It was meant to be his finest hour, but for Alasdair McDonnell his maiden speech as party leader became his darkest. Trouble with the lighting and autocue during a live TV broadcast led to it being dubbed one of the worst ever and it has become a textbook example of a public relations disaster.
Tomorrow, McDonnell will again take to the stage at his party's conference in Armagh; this time to deliver the most important speech of his career.
Some in the SDLP could be forgiven for hoping there is nothing to report from their annual gathering. The reality is that they must start making the headlines for all the right reasons.
Forget 'accountable government' or 'respect' - phrases and slogans bandied about by party insiders as possible conference themes - the key word for the SDLP is 'relevance'.
Recent headline-grabbers, such as the ultimately unsuccessful motion of censure against Social Development Minister Nelson McCausland and clever tactical moves on welfare reform, are not signs of momentum.
Only First Minister Peter Robinson's mischievous suggestion that Sinn Fein was paralysed in government by its fear of its nationalist rivals have hinted at political relevance.
Often one senior party member would remark that there was still a need for the SDLP, but the challenge facing the present leadership is that, if the SDLP did not exist, would anyone notice?
It is imperative McDonnell does not squander his latest opportunity in the limelight. Instead, he must reveal his vision and direction for the party and outline its role in society and in the community.
Firstly, he should ignore the people in the conference hall. The 200 or so delegates are not the SDLP's problem. There needs to be a clear message to the thousands of people at home who don't, or no longer, vote SDLP.
McDonnell was elected leader on a manifesto of organisational overhaul. He will no doubt tell the party faithful of financial targets met, branches established and members recruited.
But, in all honesty, how is the SDLP a more attractive prospect than Sinn Fein for any nationalist looking to part with their money, time, or vote? Leadership not membership will be the key to recovery.
The difference between the two parties needs to be more than their internal machinations, as McDonnell suggested in a recent interview, comparing Sinn Fein's set-up to the communist-run Soviet Union of the 1980s.
Where are the SDLP policies to boost the economy? Where are the proposals to bring about true reconciliation?
And what are the plans for the constitutional future of the island?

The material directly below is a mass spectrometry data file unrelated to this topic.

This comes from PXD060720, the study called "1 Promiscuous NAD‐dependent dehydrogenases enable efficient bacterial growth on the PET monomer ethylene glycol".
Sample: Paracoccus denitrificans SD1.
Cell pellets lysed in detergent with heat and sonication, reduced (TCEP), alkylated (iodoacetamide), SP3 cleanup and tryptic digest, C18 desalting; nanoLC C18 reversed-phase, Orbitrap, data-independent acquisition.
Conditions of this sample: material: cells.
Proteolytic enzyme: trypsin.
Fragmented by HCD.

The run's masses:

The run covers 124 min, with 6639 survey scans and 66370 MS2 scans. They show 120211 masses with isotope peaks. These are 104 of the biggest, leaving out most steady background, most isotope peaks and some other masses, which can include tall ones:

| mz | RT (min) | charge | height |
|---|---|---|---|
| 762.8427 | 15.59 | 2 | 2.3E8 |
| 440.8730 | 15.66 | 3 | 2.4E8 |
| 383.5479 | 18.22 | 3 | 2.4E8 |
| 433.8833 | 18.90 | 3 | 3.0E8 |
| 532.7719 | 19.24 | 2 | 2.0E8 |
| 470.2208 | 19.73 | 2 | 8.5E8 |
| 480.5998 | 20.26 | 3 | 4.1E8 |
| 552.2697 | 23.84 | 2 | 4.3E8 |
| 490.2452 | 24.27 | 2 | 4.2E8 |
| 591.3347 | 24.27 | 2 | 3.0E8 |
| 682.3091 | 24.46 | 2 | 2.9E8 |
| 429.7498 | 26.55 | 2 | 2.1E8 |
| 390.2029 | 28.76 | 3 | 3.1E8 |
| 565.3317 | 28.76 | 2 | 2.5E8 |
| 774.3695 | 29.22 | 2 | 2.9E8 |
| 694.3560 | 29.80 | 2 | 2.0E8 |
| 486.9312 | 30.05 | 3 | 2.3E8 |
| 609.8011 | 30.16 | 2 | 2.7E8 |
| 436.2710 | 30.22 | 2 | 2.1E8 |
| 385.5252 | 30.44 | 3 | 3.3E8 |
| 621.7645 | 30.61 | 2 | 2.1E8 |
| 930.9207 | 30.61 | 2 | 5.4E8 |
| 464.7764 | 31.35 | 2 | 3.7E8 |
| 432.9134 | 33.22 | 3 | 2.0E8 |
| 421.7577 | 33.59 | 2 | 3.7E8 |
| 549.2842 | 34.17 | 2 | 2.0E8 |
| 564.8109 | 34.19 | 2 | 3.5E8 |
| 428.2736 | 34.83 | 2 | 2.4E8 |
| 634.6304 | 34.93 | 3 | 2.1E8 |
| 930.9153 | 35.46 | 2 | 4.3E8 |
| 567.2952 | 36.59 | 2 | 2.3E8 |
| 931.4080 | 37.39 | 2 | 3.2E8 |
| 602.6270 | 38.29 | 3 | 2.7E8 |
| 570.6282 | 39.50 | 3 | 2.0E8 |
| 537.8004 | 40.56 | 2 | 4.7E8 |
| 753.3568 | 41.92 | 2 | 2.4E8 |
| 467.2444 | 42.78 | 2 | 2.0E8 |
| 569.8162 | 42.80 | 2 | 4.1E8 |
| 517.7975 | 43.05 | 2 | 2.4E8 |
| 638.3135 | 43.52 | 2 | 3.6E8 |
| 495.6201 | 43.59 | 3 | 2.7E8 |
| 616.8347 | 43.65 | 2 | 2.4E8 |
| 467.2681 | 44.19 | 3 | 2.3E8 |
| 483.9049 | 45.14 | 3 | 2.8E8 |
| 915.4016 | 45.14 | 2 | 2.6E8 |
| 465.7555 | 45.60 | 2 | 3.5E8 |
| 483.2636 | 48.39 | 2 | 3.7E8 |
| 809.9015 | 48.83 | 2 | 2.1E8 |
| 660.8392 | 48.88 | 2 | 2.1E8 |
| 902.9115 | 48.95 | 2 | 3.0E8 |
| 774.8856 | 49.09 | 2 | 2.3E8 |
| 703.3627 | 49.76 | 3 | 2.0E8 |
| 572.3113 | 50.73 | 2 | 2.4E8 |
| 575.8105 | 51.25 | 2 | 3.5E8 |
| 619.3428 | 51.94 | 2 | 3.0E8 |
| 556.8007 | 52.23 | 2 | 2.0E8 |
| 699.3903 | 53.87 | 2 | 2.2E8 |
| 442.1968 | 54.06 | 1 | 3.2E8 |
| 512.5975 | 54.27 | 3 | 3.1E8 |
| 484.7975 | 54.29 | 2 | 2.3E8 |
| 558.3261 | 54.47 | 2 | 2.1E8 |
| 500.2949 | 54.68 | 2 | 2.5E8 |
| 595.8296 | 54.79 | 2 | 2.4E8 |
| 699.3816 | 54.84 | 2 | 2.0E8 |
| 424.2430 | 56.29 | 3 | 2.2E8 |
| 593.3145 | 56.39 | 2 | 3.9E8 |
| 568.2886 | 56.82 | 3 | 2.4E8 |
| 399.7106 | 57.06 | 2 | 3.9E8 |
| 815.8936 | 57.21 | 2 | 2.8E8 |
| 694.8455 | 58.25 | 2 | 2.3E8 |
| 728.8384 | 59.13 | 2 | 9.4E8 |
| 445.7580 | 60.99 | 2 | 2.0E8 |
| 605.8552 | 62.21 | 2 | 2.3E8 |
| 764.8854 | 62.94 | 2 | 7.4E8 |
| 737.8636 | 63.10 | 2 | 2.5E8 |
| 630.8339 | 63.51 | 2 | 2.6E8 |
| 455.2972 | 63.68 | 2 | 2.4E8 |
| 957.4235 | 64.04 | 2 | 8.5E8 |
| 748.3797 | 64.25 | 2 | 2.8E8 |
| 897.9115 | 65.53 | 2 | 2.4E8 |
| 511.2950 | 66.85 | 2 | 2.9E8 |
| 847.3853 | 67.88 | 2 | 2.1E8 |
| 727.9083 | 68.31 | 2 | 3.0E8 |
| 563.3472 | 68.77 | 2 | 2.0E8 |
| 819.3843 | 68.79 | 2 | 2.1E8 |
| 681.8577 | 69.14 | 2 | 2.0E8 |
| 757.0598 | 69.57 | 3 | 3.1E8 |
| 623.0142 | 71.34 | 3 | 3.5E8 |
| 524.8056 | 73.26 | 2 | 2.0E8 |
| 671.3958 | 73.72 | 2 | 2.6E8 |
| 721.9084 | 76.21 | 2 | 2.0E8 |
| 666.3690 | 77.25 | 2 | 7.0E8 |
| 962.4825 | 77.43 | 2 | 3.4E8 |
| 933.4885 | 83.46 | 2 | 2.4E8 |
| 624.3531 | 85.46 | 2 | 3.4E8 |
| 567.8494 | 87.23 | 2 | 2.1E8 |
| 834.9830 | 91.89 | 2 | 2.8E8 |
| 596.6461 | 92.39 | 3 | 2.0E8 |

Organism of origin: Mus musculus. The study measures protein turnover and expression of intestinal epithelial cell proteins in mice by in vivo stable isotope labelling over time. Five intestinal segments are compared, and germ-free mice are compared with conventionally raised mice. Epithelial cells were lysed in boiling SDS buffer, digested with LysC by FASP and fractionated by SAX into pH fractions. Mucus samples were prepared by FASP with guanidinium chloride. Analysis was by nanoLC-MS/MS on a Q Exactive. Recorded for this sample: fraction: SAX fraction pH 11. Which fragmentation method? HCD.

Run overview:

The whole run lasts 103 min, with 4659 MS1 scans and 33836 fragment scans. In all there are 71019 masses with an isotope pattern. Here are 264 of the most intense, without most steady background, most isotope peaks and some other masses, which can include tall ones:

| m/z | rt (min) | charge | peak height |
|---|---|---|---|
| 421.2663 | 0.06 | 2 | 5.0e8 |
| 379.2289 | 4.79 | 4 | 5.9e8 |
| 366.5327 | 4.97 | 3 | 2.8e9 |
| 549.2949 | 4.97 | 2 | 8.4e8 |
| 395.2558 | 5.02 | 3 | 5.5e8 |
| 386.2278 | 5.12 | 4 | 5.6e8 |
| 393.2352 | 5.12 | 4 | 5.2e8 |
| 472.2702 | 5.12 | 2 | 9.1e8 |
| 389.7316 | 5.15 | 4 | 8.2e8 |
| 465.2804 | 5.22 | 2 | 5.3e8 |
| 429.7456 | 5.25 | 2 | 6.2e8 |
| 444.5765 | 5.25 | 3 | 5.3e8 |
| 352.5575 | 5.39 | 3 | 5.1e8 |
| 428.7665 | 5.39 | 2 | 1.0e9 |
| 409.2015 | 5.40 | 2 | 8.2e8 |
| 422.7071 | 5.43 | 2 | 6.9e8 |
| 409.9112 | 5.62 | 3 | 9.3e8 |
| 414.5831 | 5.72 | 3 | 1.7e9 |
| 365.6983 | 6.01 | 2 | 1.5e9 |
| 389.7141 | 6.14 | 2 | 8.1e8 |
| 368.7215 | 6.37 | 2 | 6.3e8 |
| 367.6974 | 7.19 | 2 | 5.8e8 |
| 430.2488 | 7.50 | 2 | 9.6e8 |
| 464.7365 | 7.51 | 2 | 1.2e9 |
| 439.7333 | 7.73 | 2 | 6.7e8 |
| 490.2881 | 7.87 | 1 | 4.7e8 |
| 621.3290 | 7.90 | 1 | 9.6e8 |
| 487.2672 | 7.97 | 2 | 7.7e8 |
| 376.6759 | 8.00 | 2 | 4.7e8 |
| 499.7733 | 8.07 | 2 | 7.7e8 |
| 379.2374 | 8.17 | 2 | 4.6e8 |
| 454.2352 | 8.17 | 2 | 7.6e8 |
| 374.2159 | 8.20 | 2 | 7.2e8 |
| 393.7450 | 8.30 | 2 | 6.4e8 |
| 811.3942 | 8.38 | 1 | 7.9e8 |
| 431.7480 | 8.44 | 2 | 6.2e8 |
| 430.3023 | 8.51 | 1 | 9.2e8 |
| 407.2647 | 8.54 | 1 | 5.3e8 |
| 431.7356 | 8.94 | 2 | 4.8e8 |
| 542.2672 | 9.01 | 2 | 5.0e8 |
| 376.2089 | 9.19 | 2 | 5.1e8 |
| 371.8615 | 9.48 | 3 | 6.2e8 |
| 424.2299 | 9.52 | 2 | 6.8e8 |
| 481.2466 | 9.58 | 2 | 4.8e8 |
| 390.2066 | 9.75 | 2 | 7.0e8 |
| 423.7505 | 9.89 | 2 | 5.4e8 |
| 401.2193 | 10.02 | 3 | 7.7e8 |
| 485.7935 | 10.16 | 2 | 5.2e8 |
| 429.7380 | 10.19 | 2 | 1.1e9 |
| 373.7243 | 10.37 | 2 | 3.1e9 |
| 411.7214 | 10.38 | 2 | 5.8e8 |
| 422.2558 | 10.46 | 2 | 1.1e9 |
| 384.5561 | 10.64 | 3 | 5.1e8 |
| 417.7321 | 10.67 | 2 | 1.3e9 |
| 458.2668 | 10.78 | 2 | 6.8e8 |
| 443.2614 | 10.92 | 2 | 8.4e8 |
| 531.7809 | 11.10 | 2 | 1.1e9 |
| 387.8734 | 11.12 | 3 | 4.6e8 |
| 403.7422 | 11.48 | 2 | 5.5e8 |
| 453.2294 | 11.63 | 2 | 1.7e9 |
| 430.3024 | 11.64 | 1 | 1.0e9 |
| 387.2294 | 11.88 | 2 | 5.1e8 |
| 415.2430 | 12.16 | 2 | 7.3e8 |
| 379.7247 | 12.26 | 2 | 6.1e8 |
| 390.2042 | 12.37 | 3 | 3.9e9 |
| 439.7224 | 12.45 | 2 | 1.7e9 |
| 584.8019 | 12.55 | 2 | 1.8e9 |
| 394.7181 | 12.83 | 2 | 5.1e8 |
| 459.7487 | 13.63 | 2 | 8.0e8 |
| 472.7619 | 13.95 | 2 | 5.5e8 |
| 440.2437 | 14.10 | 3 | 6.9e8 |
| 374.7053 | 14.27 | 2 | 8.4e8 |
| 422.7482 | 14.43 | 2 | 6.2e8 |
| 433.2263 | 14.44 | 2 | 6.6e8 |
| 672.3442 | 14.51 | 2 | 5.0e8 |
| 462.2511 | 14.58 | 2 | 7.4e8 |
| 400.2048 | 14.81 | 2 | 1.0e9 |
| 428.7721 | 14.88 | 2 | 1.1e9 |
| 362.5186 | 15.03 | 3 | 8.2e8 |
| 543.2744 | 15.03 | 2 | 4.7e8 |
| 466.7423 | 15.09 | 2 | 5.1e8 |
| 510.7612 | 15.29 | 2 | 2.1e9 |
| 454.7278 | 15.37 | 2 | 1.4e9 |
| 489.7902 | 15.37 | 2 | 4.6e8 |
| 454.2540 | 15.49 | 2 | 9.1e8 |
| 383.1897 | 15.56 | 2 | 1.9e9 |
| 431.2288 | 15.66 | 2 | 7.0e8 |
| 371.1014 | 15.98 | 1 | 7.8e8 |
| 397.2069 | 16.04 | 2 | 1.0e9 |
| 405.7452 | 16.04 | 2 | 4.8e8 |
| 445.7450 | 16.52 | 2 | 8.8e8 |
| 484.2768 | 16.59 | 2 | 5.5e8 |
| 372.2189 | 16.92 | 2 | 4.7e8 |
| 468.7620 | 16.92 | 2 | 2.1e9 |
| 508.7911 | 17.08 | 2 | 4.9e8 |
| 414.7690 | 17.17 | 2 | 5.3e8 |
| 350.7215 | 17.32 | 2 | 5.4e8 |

Is the party bold enough to re-open the door to leaving government slammed shut by McDonnell under his plans to 'share out' the ministerial cake? The SDLP has argued with consistency its opposition to the proposed reform of the welfare system, but have not been strong enough to exploit Sinn Fein's weakness.
However, their tough talk on highlighting its potential disastrous effect on the most vulnerable raises the question of why anyone would want to be part of an Executive which will ultimately administer it.
History has shown the smaller parties in the five-party coalition take all of the blame and none of the credit for Executive decisions.
Peter Robinson's platitudes aside, there remains little electoral advantage for the party to remain within the Executive.
Both Mark Durkan and Margaret Ritchie said that, if there was an issue big enough, they could leave government. If McDonnell is brave, welfare reform could provide the key to the exit door.
With no elections scheduled until 2014, McDonnell would have comforted himself that he had time on his hands to implement his recovery plan.
But, a year into the job, it must worry McDonnell that the most recent opinion poll showed support for his party at 9%, when traditionally such surveys tend to overstate the SDLP's popularity. And with his own approval-rating standing at 4% - the lowest of all the Northern Ireland party leaders - it would suggest McDonnell's tendency to fluff his lines in the media, such as calling for a pay-rise for MLAs, has taken its toll.
Yet the first real indicator of the party's popularity is just around the corner, where the SDLP will have to withstand a Sinn Fein onslaught in the Mid-Ulster Westminster by-election.
A heavy defeat here is inevitable.
Early selection of a European candidate is essential and would have proved a handy distraction at this conference.
On the face of it, most northern parties have their people in place, but the SDLP need to be prepared for the unexpected.
Fianna Fail still has its eyes firmly on the north and Micheal Martin has increased his pronouncements on affairs north of the border.
McDonnell should pay attention to the words of Benjamin Disraeli, whose maiden speech to the House of Commons in 1837 on Irish elections was poorly received.
As he sat down amid heckles and laughter, the future two-term prime minister remarked, "The time will come when you will hear me."
For the SDLP and Alasdair McDonnell, that time is now.